Berlin schools 'racially segregating' children
Published: 26 Oct 2012 17:30 GMT+02:00
Updated: 27 Oct 2012 15:00 GMT+02:00
Several primary and secondary schools in Berlin are segregating migrant children into classes with “vastly inferior education,” to attract "ethnic Germans," an NGO has told a United Nations Human Rights session in Geneva.
The report, drawn up by the international NGO Open Society Justice Initiative (OSJI), noted that children of immigrants are being segregated from native-born German pupils on the putative grounds that their German language skills are inadequate for regular classes.
“In fact, although they speak German as a second language (in most cases), their language skills generally are adequate for regular classes, but serve as a proxy for discrimination on the basis of ethnicity or other suspect criteria,” the OSJI reported.
“The discriminatory practices stigmatise migrant students, undermine their potential to integrate and participate fully in German society, and violate Germany’s obligations to prohibit discrimination,” the report concluded.
Serdar Yazar, of the Berlin Brandenburg Turkish association (TBB), which helped gather data and parents' testimonies for the report, was unsurprised by its conclusions, but said that active segregation was a new development.
"This is a new tendency," he told The Local. "We've had a lot of negative references for children of immigrant background who want to go to other schools, but in the last two or three years we've had more and more cases of separated classes."
He cites one particularly well-known case of a primary school in the Kreuzberg district of Berlin.
"There was a parents' initiative from German parents, who said, 'We're worried because our children won't get a good education, and will have difficulties with the German language. We live in an area with a large number of children with immigrant background. So we have to find a system where there are so-called immigrant classes, and classes with native German speakers.' And the school directors bowed to their wishes," Yazar explained.
The NGO found that school directors were creating separate classes - “with preferential conditions, better teachers, and additional learning projects” - specifically to attract ethnic German parents.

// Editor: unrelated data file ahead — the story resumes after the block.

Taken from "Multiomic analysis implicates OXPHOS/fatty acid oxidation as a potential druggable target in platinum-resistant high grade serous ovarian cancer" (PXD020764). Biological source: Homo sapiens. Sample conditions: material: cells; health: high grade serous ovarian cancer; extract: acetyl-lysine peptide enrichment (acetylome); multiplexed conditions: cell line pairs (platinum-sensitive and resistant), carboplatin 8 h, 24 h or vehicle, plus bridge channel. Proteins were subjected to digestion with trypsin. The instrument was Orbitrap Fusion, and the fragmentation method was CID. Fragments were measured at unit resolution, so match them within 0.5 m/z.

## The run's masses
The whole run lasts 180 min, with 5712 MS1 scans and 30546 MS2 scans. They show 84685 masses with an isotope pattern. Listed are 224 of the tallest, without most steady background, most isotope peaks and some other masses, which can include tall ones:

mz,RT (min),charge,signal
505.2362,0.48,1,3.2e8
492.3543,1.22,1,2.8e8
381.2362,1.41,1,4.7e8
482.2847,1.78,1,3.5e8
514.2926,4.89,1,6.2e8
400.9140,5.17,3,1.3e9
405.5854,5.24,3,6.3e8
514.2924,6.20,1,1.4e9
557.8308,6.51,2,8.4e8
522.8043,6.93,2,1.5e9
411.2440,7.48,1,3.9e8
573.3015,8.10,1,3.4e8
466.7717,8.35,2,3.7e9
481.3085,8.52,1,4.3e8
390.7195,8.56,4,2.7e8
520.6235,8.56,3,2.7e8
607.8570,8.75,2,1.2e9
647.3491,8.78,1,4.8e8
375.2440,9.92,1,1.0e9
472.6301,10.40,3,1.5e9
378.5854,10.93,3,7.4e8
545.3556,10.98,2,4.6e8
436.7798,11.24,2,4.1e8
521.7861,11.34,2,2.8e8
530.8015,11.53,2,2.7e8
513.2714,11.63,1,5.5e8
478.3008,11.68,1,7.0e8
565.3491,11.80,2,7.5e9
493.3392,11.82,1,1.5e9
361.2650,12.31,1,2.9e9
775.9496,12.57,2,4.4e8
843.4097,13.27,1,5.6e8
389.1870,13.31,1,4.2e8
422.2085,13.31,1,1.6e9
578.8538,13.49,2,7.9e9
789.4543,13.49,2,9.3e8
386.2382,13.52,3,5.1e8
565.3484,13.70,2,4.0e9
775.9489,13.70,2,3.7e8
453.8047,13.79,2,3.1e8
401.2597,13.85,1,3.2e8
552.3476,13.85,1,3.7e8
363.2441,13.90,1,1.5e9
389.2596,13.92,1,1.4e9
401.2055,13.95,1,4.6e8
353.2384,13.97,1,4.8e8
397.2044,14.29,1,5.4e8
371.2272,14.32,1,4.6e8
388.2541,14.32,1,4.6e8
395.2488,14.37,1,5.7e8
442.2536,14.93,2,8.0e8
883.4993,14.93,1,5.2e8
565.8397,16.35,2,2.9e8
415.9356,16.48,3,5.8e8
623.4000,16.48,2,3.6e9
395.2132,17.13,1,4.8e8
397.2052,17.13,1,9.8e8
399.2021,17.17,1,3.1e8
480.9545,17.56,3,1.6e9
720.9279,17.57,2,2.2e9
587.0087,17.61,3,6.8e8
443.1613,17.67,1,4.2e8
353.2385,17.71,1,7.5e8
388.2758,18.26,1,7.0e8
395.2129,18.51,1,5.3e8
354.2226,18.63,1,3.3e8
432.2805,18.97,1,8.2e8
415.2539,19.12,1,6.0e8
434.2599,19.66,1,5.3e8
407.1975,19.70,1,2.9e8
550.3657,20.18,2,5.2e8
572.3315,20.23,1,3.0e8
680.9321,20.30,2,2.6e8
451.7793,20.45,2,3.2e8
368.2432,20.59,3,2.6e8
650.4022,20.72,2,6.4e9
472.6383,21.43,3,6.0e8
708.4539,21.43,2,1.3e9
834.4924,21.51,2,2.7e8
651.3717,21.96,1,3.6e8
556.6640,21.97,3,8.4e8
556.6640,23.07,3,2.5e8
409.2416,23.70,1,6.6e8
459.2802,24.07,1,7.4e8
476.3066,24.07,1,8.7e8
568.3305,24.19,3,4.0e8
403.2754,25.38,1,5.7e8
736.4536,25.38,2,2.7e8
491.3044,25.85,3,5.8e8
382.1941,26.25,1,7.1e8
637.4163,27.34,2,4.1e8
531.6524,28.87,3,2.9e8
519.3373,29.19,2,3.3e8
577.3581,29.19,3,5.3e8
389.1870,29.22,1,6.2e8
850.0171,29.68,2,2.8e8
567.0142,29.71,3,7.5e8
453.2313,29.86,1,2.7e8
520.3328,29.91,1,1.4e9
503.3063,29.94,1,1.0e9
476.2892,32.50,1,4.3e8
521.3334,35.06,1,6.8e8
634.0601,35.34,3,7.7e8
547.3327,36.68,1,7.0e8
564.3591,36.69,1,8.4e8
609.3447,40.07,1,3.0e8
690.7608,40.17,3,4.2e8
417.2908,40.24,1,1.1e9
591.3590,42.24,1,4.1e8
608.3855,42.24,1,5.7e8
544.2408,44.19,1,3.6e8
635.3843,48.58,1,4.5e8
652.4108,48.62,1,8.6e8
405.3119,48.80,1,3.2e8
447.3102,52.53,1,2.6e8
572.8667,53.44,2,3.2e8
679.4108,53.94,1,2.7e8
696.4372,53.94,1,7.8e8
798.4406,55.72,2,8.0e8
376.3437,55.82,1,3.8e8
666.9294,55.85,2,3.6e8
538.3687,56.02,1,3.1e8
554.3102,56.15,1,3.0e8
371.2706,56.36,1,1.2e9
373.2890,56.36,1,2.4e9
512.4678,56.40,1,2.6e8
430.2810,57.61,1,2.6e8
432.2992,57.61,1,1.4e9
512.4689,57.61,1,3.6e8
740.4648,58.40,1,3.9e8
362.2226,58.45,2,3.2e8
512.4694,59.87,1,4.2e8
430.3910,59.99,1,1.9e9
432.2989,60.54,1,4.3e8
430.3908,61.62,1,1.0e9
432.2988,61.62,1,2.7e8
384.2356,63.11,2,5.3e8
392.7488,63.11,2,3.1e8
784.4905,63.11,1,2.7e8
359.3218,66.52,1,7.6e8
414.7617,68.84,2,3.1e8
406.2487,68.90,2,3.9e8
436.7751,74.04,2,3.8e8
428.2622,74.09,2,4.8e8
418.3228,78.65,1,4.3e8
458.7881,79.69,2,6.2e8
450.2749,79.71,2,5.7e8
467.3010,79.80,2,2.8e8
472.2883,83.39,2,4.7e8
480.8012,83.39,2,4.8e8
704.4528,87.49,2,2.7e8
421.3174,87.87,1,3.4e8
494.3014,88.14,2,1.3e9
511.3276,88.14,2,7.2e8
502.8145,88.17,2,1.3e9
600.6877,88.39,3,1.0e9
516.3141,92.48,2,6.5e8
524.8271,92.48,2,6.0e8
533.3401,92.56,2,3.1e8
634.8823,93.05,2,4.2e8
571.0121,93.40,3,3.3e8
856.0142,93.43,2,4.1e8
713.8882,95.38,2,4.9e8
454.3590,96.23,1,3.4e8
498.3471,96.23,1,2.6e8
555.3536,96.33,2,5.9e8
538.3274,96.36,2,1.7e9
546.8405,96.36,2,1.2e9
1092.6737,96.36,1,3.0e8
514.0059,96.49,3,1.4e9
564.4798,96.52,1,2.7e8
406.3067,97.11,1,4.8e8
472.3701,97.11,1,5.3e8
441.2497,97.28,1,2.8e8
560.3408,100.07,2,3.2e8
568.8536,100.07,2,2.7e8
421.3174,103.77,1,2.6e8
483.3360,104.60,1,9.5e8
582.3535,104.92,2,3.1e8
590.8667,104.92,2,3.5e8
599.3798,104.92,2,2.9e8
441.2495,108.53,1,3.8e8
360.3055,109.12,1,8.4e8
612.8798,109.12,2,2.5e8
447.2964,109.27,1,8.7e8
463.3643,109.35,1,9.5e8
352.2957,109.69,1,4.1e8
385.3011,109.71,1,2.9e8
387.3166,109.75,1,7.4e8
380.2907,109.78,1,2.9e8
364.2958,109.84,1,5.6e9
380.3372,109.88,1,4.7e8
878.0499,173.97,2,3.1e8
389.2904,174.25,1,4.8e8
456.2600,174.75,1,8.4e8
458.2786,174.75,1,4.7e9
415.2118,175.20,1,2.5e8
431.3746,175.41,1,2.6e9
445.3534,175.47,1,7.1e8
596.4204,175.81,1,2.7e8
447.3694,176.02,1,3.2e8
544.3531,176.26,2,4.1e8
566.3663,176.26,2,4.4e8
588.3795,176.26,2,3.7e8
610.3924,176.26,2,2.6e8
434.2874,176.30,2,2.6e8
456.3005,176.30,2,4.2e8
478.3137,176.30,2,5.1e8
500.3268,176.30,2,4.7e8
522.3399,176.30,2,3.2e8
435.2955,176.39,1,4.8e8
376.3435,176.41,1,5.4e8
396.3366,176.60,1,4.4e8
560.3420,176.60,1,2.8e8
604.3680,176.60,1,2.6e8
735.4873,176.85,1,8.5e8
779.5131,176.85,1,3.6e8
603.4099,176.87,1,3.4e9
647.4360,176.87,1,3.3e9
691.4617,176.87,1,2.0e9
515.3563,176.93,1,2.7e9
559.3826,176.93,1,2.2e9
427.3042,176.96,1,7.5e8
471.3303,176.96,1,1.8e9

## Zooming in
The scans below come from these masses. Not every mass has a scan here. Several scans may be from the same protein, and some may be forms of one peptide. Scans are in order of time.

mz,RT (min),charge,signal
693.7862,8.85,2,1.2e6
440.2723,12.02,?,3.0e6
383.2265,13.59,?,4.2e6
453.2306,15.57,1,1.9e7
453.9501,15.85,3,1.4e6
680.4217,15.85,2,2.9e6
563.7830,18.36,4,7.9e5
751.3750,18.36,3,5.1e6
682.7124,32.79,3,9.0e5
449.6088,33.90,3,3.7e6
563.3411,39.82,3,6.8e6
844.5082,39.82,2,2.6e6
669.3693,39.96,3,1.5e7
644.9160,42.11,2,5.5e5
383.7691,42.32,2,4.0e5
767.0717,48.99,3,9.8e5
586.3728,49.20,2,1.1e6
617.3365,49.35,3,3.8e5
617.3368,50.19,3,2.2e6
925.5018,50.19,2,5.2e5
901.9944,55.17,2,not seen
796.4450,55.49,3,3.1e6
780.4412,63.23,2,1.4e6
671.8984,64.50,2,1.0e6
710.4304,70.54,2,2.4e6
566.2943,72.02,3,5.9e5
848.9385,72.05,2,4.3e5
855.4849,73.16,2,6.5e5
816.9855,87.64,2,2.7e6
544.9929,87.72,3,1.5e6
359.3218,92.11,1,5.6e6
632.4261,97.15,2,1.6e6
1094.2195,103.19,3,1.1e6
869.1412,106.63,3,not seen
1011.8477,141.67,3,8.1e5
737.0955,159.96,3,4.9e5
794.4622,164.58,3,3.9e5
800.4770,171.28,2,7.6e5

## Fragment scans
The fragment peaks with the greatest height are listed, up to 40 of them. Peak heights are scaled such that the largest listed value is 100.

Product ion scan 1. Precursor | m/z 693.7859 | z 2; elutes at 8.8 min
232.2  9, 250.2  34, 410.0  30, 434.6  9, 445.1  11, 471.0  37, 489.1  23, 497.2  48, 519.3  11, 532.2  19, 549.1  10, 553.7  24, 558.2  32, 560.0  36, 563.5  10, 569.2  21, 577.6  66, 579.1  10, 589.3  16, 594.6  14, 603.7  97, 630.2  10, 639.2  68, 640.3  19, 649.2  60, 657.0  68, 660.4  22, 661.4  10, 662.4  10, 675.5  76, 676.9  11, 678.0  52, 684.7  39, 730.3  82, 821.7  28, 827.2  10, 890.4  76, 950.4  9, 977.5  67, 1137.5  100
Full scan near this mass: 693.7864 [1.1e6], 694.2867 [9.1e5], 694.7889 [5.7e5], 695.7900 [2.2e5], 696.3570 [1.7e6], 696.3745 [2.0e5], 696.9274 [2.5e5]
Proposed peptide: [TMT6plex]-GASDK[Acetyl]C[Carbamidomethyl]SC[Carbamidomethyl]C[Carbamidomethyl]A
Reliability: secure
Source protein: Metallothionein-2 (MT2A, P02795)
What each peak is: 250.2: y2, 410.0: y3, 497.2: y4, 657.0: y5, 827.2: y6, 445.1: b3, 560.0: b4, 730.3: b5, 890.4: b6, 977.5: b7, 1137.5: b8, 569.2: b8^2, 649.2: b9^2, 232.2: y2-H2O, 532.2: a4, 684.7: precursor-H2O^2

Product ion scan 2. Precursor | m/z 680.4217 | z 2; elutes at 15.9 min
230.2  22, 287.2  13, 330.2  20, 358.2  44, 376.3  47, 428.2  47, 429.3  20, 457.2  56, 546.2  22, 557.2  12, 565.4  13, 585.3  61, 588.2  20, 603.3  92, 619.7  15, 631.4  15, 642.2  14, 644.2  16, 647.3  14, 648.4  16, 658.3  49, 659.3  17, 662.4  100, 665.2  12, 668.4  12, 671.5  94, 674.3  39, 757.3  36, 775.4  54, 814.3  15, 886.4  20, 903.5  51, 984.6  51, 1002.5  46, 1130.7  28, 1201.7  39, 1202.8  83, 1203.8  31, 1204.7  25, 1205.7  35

The report added that school administrators were colluding with teachers to keep classes closed to children of immigrants, in order to “guarantee” elite groups to ethnic German parents.
The report also made clear that this segregation was helped by Germany’s three-tier education system, which funnels children into either a Gymnasium, Realschule, or Hauptschule straight after primary school.
This system was criticised by the UN two years ago as encouraging "de facto racial segregation." "The system is still very non-transparent," said Yazar.
"What we find is that children with immigrant background often don't find a place in the popular, attractive schools, apparently because of lack of capacity. And a lot of people don't believe that. There's a very strongly-felt discrimination, and sometimes evidence for it appears."
Yazar also thinks the problem is not just confined to Berlin. "I know cases from North Rhine-Westphalia, and I know a few cases from Hamburg too," he said.
The NGO called on the German government to expand its discrimination laws to include public education, and on teaching authorities to provide additional support for children of immigrant backgrounds to ensure they are integrated into regular classes.
The report was commissioned by the UN for its 106th Human Rights Committee session in Geneva, which runs until November 2.